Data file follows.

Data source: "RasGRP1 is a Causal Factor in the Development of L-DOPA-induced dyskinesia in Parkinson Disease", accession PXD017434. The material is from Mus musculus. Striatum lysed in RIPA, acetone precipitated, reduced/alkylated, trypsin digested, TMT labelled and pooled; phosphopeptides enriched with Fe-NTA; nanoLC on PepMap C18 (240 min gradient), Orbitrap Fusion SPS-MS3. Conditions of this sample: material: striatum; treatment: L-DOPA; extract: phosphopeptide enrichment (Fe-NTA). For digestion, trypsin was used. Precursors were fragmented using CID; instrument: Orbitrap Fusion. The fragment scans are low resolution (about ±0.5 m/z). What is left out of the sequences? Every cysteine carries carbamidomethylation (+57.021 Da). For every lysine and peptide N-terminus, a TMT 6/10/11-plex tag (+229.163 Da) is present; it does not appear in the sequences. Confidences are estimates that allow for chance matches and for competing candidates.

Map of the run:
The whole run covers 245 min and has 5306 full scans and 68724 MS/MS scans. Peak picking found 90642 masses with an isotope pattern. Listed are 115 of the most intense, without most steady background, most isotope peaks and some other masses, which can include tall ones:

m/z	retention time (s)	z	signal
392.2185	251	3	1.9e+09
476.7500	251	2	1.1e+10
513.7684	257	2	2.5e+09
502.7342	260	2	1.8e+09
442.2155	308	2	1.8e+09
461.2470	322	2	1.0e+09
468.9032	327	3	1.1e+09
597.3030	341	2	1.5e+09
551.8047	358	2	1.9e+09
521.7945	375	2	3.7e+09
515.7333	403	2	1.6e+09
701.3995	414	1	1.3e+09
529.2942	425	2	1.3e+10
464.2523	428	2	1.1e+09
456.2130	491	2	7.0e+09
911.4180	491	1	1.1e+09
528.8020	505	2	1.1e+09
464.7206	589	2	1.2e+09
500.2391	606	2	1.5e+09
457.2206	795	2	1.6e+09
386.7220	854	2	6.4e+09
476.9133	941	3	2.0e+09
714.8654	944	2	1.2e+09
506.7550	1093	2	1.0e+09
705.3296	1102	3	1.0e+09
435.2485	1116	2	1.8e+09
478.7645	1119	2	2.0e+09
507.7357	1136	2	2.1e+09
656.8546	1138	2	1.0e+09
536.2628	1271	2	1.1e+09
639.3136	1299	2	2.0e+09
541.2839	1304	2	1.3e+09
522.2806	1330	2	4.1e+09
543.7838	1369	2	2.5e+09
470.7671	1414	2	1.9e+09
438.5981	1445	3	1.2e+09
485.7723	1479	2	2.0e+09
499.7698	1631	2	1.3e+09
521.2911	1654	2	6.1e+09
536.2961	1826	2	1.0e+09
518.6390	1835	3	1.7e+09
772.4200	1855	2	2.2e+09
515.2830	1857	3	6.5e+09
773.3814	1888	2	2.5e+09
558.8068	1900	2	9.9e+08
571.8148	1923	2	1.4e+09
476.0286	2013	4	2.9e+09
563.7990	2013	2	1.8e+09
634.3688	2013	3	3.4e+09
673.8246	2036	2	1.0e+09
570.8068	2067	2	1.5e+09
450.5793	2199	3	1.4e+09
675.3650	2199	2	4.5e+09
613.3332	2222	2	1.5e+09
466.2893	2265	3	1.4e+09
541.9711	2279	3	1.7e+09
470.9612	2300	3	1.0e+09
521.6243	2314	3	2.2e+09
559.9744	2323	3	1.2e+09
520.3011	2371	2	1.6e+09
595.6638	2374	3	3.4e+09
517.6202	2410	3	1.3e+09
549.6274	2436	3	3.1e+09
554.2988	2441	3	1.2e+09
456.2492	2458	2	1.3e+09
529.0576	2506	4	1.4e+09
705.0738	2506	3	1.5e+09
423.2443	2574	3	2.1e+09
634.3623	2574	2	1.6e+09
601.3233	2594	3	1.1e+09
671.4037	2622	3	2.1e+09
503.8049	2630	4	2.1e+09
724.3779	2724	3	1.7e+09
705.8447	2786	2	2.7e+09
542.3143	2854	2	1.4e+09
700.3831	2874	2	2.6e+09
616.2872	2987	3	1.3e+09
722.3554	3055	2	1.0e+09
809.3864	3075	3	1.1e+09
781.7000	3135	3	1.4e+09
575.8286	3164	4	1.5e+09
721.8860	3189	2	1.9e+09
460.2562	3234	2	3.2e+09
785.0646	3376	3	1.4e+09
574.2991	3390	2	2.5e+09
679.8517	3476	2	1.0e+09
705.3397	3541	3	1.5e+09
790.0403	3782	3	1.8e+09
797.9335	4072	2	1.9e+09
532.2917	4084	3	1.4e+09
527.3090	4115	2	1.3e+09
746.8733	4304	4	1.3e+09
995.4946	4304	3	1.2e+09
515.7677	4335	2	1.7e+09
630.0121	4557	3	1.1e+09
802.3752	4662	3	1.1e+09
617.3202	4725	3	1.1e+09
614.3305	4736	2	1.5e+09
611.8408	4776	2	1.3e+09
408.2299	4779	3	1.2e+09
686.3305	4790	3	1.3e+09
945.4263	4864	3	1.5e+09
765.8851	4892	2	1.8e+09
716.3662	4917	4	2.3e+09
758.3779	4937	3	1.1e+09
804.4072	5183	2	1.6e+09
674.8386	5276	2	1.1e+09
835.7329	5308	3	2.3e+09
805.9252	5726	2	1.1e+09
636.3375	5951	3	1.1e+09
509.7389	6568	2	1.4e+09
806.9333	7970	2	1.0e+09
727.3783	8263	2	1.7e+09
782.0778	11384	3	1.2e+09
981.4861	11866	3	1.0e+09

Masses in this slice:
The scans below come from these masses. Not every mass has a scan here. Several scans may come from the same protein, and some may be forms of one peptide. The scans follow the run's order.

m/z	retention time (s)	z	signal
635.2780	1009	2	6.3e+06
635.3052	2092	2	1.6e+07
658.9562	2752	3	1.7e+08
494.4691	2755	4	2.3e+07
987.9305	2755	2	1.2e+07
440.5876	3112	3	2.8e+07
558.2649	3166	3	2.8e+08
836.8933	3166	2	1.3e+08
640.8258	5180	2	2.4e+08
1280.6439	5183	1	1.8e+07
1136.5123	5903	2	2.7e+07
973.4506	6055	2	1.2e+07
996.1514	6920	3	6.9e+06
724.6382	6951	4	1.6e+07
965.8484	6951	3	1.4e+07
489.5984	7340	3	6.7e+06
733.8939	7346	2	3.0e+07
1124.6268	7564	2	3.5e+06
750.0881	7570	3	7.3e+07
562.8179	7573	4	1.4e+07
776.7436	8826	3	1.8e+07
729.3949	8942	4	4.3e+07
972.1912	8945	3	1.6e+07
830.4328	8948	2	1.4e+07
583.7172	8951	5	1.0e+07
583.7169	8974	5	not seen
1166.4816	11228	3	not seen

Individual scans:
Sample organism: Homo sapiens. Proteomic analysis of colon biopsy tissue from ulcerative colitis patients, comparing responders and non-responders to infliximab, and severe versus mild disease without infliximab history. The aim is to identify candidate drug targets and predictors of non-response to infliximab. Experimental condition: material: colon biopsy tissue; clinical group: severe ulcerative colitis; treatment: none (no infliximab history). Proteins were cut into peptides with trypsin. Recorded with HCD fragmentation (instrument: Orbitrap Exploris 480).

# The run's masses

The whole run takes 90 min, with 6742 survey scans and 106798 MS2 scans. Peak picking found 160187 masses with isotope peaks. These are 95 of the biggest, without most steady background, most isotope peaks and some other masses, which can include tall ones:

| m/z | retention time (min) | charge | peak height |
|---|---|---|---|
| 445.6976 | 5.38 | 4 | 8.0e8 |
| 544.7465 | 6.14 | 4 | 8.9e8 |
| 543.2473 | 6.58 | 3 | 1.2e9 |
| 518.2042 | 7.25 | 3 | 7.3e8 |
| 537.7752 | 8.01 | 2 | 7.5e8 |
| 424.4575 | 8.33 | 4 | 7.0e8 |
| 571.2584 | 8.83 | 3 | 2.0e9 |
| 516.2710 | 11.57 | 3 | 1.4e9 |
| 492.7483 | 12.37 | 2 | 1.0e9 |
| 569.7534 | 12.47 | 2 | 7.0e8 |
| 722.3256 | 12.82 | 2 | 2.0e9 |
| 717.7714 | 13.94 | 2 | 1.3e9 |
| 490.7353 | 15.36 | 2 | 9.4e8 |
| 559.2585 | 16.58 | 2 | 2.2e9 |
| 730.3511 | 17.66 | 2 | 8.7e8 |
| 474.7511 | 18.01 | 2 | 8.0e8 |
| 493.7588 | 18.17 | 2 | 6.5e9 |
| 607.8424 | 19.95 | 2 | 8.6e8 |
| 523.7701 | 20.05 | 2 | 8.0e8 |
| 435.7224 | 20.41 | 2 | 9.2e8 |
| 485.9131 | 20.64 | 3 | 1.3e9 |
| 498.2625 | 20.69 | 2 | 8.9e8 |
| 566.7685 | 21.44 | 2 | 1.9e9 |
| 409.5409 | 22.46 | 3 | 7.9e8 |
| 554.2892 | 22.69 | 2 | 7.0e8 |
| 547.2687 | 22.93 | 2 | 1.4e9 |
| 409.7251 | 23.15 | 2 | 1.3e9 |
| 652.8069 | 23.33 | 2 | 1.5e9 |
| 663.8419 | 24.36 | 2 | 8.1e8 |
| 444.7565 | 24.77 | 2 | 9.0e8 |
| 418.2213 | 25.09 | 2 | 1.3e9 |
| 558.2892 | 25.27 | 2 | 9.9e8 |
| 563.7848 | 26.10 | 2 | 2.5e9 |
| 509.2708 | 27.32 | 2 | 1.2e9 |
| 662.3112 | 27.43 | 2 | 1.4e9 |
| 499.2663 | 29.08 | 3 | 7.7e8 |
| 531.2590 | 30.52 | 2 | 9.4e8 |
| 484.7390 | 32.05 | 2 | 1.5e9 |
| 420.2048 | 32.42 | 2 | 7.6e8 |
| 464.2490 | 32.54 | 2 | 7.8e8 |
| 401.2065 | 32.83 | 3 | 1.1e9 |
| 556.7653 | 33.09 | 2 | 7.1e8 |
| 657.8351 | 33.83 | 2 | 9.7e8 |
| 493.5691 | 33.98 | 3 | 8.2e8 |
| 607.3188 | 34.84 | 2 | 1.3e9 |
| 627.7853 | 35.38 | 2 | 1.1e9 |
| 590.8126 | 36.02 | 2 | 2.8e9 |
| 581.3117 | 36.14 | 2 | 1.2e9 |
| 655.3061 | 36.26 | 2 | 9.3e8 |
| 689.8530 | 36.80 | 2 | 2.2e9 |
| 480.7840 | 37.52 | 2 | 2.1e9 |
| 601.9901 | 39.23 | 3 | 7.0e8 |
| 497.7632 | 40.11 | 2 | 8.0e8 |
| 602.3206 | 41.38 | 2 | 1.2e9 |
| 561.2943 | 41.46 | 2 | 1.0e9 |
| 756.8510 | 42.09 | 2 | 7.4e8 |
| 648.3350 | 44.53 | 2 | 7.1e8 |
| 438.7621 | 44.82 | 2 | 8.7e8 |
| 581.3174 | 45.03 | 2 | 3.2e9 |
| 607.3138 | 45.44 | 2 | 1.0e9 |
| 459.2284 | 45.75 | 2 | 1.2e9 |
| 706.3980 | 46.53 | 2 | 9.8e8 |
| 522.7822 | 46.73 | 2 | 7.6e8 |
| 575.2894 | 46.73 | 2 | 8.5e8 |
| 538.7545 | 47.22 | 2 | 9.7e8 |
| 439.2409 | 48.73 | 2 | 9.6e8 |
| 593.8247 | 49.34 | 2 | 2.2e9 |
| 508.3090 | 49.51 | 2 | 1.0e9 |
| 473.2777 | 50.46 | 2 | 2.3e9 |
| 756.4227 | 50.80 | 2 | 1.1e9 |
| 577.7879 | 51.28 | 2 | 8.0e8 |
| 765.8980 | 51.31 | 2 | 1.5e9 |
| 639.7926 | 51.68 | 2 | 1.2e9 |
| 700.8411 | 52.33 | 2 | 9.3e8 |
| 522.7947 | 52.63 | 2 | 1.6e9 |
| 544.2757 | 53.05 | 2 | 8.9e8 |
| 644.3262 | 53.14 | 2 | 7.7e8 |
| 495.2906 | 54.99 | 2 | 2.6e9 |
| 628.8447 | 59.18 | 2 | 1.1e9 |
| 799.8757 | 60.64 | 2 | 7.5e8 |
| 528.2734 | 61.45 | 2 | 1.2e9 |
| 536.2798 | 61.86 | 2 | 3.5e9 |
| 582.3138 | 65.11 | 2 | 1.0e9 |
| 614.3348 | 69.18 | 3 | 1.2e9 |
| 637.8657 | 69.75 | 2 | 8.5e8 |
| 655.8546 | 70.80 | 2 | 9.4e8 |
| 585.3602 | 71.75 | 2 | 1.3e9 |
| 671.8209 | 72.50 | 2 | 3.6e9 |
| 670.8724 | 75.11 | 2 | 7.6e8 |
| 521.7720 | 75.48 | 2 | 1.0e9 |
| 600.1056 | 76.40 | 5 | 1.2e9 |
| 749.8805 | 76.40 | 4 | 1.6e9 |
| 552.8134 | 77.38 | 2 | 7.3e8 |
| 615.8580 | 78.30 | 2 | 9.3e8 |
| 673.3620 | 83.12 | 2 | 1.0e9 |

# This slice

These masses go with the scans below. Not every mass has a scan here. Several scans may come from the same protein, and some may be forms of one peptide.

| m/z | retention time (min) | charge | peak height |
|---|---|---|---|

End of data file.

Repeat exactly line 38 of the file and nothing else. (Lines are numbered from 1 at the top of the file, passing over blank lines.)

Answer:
543.7838	1369	2	2.5e+09